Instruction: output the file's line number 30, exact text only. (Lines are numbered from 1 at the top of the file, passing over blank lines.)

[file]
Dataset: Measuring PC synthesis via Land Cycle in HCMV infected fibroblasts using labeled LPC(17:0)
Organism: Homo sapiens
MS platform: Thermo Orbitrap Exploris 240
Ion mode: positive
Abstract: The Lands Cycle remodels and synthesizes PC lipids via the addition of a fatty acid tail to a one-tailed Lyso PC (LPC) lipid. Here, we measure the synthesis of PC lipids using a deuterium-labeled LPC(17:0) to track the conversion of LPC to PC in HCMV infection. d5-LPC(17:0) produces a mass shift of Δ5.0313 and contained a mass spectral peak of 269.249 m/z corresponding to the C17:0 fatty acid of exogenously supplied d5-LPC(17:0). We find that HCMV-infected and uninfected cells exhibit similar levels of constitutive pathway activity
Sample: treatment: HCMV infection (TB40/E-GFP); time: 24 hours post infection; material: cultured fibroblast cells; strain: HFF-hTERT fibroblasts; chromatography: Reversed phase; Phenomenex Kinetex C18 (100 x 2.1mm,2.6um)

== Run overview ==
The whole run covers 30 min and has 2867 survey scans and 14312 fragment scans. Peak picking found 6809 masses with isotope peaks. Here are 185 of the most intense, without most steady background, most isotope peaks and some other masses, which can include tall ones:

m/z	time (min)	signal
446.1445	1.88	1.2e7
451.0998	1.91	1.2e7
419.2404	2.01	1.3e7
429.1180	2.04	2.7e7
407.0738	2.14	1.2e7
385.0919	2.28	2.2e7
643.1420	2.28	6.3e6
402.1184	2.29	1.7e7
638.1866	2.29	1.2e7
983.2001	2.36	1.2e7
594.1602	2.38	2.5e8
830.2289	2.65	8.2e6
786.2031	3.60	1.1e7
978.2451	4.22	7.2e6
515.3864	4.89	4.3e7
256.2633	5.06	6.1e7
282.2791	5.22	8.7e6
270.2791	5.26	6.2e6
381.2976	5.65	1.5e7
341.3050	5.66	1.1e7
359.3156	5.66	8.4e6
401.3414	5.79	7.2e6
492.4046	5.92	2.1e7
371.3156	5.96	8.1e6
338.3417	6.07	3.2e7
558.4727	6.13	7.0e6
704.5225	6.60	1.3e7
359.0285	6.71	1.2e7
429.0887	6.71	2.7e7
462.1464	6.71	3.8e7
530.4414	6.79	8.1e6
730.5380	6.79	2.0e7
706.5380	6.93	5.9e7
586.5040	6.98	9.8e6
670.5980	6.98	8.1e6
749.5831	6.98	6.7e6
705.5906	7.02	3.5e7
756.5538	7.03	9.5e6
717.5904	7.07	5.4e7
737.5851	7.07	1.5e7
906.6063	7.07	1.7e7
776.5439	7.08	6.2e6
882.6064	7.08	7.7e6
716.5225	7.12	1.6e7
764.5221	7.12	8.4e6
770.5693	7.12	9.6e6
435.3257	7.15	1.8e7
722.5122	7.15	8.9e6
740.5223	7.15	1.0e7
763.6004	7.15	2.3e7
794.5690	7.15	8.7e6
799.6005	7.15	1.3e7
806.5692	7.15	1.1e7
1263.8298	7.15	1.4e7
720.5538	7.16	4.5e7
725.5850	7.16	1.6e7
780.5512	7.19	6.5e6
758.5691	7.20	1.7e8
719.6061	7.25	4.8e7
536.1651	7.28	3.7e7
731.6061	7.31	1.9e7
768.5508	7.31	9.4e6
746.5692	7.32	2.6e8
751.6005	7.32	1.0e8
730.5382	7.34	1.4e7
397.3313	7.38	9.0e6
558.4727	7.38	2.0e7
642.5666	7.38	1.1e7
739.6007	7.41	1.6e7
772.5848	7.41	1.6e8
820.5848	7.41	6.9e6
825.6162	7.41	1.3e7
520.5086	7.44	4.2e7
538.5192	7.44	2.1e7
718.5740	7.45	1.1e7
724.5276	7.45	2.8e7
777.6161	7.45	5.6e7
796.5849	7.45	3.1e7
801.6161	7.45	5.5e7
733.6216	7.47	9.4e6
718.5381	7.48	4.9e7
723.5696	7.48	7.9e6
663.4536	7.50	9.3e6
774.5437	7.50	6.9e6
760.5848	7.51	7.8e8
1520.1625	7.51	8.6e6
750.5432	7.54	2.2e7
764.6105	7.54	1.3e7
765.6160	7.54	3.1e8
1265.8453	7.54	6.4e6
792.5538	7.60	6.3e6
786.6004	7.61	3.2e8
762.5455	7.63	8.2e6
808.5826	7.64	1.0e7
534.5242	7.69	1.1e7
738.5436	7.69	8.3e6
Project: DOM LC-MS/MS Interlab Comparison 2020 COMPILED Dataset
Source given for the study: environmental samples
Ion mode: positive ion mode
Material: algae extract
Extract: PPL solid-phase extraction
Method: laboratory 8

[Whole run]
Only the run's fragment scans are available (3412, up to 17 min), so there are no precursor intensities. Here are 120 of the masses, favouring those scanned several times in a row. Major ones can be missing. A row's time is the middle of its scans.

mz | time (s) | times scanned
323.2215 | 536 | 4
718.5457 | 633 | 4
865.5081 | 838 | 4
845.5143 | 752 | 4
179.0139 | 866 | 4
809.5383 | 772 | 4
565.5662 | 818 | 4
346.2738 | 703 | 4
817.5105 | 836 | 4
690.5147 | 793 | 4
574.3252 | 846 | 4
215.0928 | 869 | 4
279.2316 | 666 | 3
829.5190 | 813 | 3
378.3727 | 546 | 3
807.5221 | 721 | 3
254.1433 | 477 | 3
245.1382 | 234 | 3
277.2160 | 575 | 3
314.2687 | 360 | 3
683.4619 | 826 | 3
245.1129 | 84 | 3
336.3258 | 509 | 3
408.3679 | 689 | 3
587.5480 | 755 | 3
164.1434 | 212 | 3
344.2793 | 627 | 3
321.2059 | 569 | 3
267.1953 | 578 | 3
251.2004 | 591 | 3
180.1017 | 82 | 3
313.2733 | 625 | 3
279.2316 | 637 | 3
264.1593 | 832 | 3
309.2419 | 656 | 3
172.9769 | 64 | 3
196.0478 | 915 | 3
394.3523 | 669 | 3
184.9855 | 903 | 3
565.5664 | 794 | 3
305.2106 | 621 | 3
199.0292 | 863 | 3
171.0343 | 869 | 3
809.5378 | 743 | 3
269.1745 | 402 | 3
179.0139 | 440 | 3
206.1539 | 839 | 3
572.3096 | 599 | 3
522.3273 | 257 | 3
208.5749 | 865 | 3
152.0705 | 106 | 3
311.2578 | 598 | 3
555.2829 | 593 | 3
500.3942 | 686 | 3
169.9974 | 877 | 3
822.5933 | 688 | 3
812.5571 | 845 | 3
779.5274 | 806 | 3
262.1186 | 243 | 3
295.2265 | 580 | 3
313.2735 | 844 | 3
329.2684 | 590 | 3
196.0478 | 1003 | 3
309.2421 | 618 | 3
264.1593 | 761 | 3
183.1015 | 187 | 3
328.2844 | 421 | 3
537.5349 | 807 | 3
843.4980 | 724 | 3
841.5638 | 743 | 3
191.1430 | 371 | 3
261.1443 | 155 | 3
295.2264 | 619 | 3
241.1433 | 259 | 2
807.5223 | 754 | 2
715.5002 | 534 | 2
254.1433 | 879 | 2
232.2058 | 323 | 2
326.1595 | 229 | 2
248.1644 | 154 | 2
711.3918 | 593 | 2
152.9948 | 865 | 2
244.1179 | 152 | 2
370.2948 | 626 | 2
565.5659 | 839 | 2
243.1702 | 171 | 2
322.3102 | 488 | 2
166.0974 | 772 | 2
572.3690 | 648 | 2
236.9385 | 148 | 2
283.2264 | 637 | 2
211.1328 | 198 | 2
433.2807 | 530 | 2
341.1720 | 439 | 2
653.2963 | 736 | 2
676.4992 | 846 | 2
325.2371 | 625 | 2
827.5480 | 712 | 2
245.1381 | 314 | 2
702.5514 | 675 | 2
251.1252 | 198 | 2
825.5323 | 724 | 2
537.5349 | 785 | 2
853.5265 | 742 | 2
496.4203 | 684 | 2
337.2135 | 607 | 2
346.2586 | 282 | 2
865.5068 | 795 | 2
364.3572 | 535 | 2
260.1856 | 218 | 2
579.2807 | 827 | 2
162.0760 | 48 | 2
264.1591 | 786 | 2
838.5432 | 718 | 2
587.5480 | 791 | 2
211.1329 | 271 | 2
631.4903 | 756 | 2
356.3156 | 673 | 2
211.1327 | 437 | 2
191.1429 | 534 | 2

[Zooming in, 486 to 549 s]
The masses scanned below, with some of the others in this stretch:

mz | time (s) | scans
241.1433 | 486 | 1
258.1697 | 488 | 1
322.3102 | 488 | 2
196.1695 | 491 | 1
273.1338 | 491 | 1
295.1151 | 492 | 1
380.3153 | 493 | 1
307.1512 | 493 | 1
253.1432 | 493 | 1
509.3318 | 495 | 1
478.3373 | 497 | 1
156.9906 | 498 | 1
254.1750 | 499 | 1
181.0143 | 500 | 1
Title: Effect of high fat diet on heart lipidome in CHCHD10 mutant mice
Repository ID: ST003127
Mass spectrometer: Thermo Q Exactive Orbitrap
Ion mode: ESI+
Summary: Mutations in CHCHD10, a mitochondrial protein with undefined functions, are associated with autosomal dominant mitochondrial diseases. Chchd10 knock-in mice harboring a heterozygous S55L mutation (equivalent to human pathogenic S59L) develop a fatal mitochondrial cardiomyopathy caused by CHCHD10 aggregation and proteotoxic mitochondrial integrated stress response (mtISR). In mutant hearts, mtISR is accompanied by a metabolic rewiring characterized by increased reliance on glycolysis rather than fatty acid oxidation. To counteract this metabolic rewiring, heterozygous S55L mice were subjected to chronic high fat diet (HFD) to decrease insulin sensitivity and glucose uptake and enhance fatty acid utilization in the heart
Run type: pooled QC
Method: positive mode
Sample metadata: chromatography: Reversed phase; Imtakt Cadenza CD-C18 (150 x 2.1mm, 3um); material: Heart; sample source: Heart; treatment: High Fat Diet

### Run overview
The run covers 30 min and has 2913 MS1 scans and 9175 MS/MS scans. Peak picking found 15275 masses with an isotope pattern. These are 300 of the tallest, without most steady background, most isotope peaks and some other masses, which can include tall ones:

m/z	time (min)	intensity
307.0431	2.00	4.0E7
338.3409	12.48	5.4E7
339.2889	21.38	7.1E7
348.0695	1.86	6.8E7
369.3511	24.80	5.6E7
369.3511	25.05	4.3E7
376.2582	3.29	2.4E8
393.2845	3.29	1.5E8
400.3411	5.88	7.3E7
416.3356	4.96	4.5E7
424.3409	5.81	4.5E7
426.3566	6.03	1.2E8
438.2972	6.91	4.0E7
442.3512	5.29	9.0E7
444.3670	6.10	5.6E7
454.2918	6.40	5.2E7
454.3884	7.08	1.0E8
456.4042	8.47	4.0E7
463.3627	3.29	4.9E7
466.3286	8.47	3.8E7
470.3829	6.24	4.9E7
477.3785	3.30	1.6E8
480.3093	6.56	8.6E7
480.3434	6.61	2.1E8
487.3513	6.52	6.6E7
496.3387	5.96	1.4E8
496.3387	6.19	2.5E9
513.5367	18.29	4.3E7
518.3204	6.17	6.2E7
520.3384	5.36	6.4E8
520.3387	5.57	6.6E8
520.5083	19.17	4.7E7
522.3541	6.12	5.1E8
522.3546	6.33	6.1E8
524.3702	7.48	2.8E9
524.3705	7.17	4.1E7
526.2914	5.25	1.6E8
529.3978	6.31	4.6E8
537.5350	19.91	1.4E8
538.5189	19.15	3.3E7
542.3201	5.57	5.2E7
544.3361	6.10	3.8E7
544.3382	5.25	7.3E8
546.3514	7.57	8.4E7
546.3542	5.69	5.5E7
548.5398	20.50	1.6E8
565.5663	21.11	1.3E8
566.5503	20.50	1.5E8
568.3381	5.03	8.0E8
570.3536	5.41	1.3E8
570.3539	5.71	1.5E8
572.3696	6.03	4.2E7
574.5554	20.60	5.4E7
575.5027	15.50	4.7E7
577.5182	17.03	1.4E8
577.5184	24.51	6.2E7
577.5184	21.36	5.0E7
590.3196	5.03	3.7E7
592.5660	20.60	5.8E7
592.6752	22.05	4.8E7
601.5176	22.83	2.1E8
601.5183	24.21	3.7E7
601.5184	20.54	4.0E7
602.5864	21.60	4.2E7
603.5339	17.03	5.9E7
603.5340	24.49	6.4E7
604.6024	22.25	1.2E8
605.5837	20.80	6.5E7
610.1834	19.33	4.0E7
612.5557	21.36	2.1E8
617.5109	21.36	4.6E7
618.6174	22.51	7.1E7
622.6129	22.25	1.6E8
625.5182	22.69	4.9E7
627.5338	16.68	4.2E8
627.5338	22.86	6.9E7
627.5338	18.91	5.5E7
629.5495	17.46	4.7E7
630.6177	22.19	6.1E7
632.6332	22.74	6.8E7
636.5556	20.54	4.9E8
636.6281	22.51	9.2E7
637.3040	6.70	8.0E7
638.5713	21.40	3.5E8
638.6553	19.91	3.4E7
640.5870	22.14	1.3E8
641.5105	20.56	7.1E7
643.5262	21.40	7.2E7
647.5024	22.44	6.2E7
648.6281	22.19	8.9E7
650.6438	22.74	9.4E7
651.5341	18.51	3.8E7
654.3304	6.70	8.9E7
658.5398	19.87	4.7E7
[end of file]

359.3156	5.66	8.4e6